In re Verasun Energy Corp.,  No. 08-12606 (BLS) (Bankr. D. Del. March 26, 2012)

Issue Addressed

Whether claims of former executives for money owed under change-in-control agreements should be capped by section 507(b)(7) of the Bankruptcy Code?

Short Answer

The Bankruptcy Court held that the change in control agreements were employment contracts and that the claims arose from the termination of such contracts.  Accordingly, the claims were capped by section 507(b)(7) of the Bankruptcy Code that limits claims arising from the termination of employment contracts to one years’ salary and fringe benefits plus any unpaid compensation.

This summary was prepared by Tara Lattomus of Eckert Seamans


Verasun was a leading producer of ethanol.  Looking to increase production, in November, 2008, Verasun signed merger documents with U.S. BioEnergy.  In connection with the merger, Verasun also approved change in control (“CIC”) agreements with eight of its executives.  All of the executives also had employment contracts that described their jobs, salary and benefits.  All had also participated in the meetings leading to the approval of the merger and the CIC agreements. 

The CIC agreements provided for a cash payment in a multiplier of the executive’s salary, base salary plus the targeted annual bonus, continued medical benefits, payment for used vacation, and for the vesting of any unvested equity and matching contributions under a 401(k) plan.  The CIC agreements also stated that upon a change of control, the executive’s position, duties, compensation, benefits or work location could not be changed without entitling the executive to the benefits provided by the CIC agreements.  The execution of the merger documents constituted a “potential change in control” under the CIC agreements triggering the executives’ commitment to stay with the company.   The merger was approved six months later.

The economic crisis, however, resulted in a decreased demand for ethanol, causing Verasun to file for bankruptcy protection on October 31, 2008.  Of the executives, four were terminated after the bankruptcy filing and filed claims for money owed under the CIC agreements. 

Summary of the Court’s Reasoning

The Court considered two issues: (i) whether the CIC agreements were employment contracts as that term is used under section 507(b)(7); and (ii) if so, whether the claims arose from the termination of those contracts.  Finding the answer to both questions to be yes, the Court held that the cap of section 507(b)(7) applied.

As the executives were admittedly parties to existing employment contracts, the Court first considered whether the CIC agreements were part of those contracts.  Citing black letter law, the Court concluded that a contract and any agreement modifying it may be considered one contract even if executed at different times.  Here, the CIC agreements altered the employer-employee relationship in significant ways.  In addition, the interpretation of the CIC agreements required reference to the employment contracts.  For example, key terms in the CIC agreements such as salary, bonus and benefits were defined in the employment contracts.  The CIC agreements also provided that the employment contracts remained in force, but in the event of a conflict, the CIC agreements would apply.  For these reasons, the Court held that the CIC agreements and employment contracts constituted one “employment contract” under the Bankruptcy Code.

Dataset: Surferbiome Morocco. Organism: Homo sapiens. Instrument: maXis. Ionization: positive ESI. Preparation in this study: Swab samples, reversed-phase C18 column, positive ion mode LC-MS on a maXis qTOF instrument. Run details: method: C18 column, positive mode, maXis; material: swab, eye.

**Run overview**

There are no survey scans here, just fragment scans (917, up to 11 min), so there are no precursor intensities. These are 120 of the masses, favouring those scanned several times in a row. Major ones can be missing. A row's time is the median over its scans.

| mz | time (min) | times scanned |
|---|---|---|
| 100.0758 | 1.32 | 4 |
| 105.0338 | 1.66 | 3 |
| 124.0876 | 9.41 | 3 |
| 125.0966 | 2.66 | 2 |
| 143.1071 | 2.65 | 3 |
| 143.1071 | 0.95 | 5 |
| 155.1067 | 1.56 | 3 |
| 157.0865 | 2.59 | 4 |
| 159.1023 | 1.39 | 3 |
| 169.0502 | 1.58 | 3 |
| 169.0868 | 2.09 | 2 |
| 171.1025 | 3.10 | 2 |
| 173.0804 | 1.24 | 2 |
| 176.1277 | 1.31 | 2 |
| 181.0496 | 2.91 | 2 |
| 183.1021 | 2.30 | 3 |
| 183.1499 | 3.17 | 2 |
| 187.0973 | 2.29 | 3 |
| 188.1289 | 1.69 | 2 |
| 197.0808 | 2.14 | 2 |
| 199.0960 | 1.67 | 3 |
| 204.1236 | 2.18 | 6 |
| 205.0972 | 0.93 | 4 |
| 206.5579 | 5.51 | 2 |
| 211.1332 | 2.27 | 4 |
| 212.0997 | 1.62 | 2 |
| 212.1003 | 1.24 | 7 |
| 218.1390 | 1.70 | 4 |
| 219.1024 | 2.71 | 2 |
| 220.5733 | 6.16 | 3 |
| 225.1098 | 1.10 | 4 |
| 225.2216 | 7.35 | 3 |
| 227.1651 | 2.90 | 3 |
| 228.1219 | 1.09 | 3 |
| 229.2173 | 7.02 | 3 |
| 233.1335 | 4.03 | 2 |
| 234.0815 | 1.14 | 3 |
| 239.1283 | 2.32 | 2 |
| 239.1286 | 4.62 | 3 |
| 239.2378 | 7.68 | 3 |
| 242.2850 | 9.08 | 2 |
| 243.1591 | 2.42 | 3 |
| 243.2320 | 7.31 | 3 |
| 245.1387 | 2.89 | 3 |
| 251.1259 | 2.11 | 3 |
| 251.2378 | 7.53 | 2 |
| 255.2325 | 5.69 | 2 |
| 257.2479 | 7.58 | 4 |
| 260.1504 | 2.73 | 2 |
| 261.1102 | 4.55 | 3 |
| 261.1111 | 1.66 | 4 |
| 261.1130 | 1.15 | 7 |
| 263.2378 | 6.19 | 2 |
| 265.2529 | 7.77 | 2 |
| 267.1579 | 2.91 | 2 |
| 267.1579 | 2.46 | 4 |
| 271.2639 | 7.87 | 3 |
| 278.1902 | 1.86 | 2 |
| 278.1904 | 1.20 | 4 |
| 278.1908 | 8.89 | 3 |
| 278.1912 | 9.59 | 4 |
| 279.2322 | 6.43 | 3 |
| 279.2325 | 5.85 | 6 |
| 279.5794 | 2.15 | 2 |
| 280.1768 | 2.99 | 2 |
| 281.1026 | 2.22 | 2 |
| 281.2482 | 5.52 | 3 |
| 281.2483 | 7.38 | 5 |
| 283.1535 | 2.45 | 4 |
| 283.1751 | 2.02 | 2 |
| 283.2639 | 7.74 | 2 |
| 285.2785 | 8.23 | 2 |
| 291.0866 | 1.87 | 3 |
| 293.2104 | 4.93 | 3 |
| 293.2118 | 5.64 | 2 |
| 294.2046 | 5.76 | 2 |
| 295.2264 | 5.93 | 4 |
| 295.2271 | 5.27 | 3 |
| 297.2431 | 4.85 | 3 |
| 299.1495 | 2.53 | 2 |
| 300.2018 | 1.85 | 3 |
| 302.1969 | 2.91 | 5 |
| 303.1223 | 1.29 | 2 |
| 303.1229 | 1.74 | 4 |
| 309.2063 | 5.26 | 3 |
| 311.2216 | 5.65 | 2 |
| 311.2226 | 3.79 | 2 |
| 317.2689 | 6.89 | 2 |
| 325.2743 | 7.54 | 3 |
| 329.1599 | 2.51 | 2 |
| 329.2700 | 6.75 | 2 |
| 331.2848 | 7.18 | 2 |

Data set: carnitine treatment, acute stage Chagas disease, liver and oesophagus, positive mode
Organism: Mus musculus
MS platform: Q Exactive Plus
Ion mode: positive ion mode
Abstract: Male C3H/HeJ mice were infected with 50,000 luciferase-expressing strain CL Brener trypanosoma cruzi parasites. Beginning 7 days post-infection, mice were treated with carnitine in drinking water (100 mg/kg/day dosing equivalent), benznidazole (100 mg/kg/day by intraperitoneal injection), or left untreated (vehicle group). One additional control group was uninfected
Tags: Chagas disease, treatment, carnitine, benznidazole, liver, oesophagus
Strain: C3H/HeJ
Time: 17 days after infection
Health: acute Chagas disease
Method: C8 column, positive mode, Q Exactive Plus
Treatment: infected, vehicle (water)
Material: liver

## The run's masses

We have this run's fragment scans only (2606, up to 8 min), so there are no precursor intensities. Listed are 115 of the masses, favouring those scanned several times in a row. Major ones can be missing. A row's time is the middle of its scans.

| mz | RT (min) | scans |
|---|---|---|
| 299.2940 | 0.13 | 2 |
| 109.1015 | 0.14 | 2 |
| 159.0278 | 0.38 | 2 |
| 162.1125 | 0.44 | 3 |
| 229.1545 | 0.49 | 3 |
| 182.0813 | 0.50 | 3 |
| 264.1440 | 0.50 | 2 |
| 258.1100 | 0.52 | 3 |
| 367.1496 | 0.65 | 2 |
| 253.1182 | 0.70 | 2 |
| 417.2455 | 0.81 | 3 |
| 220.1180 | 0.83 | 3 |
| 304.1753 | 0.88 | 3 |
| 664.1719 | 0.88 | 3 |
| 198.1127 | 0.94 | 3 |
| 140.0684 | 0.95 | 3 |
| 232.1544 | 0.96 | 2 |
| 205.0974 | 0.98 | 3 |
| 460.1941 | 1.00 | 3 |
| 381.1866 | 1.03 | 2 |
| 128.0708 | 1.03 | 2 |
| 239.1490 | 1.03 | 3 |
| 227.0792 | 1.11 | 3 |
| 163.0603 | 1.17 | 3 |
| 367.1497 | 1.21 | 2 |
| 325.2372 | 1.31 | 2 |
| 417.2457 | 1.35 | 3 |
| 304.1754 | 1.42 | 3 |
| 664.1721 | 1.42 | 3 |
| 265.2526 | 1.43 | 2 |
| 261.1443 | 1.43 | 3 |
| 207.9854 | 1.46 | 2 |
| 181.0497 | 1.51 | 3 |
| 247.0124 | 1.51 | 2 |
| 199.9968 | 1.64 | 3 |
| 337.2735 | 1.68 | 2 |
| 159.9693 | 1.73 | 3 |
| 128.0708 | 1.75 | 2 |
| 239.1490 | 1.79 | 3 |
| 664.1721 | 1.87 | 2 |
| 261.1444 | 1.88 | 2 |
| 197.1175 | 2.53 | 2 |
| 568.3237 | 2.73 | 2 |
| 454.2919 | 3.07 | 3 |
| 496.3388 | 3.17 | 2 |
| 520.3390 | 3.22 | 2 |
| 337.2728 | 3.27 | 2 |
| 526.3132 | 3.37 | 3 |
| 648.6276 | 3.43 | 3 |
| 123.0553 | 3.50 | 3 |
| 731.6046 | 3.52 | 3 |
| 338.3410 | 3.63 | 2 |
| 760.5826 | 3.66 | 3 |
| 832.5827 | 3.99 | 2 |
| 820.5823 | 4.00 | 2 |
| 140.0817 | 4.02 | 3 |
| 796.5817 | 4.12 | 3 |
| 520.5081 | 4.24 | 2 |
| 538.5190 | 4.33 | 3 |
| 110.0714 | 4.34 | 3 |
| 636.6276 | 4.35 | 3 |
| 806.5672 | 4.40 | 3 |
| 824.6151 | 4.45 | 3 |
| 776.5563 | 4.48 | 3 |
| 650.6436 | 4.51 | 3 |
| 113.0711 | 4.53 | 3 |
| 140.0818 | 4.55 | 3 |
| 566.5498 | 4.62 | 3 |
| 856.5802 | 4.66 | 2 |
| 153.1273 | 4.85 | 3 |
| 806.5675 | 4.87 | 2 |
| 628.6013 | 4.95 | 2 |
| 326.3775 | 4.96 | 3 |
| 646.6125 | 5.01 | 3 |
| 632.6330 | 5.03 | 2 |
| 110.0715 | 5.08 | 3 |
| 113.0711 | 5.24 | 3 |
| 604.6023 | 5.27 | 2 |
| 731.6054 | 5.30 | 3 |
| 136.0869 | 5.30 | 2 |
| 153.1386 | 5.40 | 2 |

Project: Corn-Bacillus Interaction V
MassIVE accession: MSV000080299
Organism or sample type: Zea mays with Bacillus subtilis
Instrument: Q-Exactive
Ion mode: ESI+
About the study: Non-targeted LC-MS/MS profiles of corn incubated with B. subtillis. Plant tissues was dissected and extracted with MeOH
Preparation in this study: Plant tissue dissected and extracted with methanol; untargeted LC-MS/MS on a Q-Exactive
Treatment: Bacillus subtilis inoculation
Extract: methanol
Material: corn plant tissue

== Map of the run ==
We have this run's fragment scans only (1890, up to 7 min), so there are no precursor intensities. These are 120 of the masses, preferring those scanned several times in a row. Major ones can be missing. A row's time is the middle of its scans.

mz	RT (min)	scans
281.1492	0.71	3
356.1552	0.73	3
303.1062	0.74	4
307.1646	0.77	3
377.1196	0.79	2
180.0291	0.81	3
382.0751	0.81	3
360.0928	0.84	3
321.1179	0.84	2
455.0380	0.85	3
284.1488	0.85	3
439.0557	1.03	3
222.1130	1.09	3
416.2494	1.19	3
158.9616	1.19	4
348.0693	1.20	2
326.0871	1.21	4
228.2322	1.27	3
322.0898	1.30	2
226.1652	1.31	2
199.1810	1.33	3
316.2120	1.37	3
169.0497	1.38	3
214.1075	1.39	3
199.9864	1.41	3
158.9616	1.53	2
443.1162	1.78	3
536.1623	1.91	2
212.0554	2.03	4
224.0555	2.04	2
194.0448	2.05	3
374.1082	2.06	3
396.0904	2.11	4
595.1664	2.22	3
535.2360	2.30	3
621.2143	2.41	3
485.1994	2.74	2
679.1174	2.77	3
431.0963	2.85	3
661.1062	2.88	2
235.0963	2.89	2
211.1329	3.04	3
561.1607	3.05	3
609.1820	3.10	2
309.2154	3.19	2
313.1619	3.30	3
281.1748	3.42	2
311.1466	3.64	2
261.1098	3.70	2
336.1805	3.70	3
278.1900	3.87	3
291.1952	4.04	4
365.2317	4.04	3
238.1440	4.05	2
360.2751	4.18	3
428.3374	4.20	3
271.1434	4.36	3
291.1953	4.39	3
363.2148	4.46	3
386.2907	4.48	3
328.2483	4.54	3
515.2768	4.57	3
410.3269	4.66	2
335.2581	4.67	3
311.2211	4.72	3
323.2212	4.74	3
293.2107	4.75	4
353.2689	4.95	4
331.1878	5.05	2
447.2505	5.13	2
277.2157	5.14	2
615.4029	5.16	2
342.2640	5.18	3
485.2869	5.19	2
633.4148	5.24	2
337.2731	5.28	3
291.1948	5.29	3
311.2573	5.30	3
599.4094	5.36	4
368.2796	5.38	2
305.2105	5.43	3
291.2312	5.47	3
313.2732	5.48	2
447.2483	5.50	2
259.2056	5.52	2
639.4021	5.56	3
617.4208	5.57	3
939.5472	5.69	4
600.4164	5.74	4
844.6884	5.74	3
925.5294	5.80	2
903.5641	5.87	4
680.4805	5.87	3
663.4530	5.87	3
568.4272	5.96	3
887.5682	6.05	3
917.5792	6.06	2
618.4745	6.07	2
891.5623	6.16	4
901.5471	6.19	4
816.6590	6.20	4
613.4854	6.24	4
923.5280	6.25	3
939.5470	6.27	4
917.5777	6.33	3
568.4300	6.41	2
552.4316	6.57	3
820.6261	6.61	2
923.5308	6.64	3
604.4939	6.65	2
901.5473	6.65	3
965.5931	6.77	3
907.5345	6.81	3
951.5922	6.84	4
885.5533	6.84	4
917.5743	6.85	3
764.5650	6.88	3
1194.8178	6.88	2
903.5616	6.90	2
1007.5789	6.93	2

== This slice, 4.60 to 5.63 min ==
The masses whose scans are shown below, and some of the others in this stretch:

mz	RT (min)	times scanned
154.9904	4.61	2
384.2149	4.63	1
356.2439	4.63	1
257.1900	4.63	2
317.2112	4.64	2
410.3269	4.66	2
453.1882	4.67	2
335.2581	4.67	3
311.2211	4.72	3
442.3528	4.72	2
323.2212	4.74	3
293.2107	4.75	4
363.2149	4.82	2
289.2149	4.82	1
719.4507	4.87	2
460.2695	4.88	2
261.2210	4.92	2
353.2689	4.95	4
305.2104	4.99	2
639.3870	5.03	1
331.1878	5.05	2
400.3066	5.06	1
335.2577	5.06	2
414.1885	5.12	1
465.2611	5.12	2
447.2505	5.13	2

The Court next analyzed whether the claims were for unpaid severance benefits arising from the termination of an employment contract. Section 507(b)(7) has been used to cap claims of senior executives who are in the best position to provide themselves with generous severance packages.  The Court did not accept the executives’ argument that the benefits were not prospective because they were earned when the executives stayed with Verasun through the merger.  First, the CIC agreements defined the benefits as severance benefits and the agreements contained many provisions typically found in severance agreements.  Second, the CIC agreements stated that the benefits were in lieu of salary after the date that employment is ended.  Accordingly, the Court ruled that the claims were subject to the section 507(b)(7) cap and directed the parties to confer regarding the reduced amount of the claims.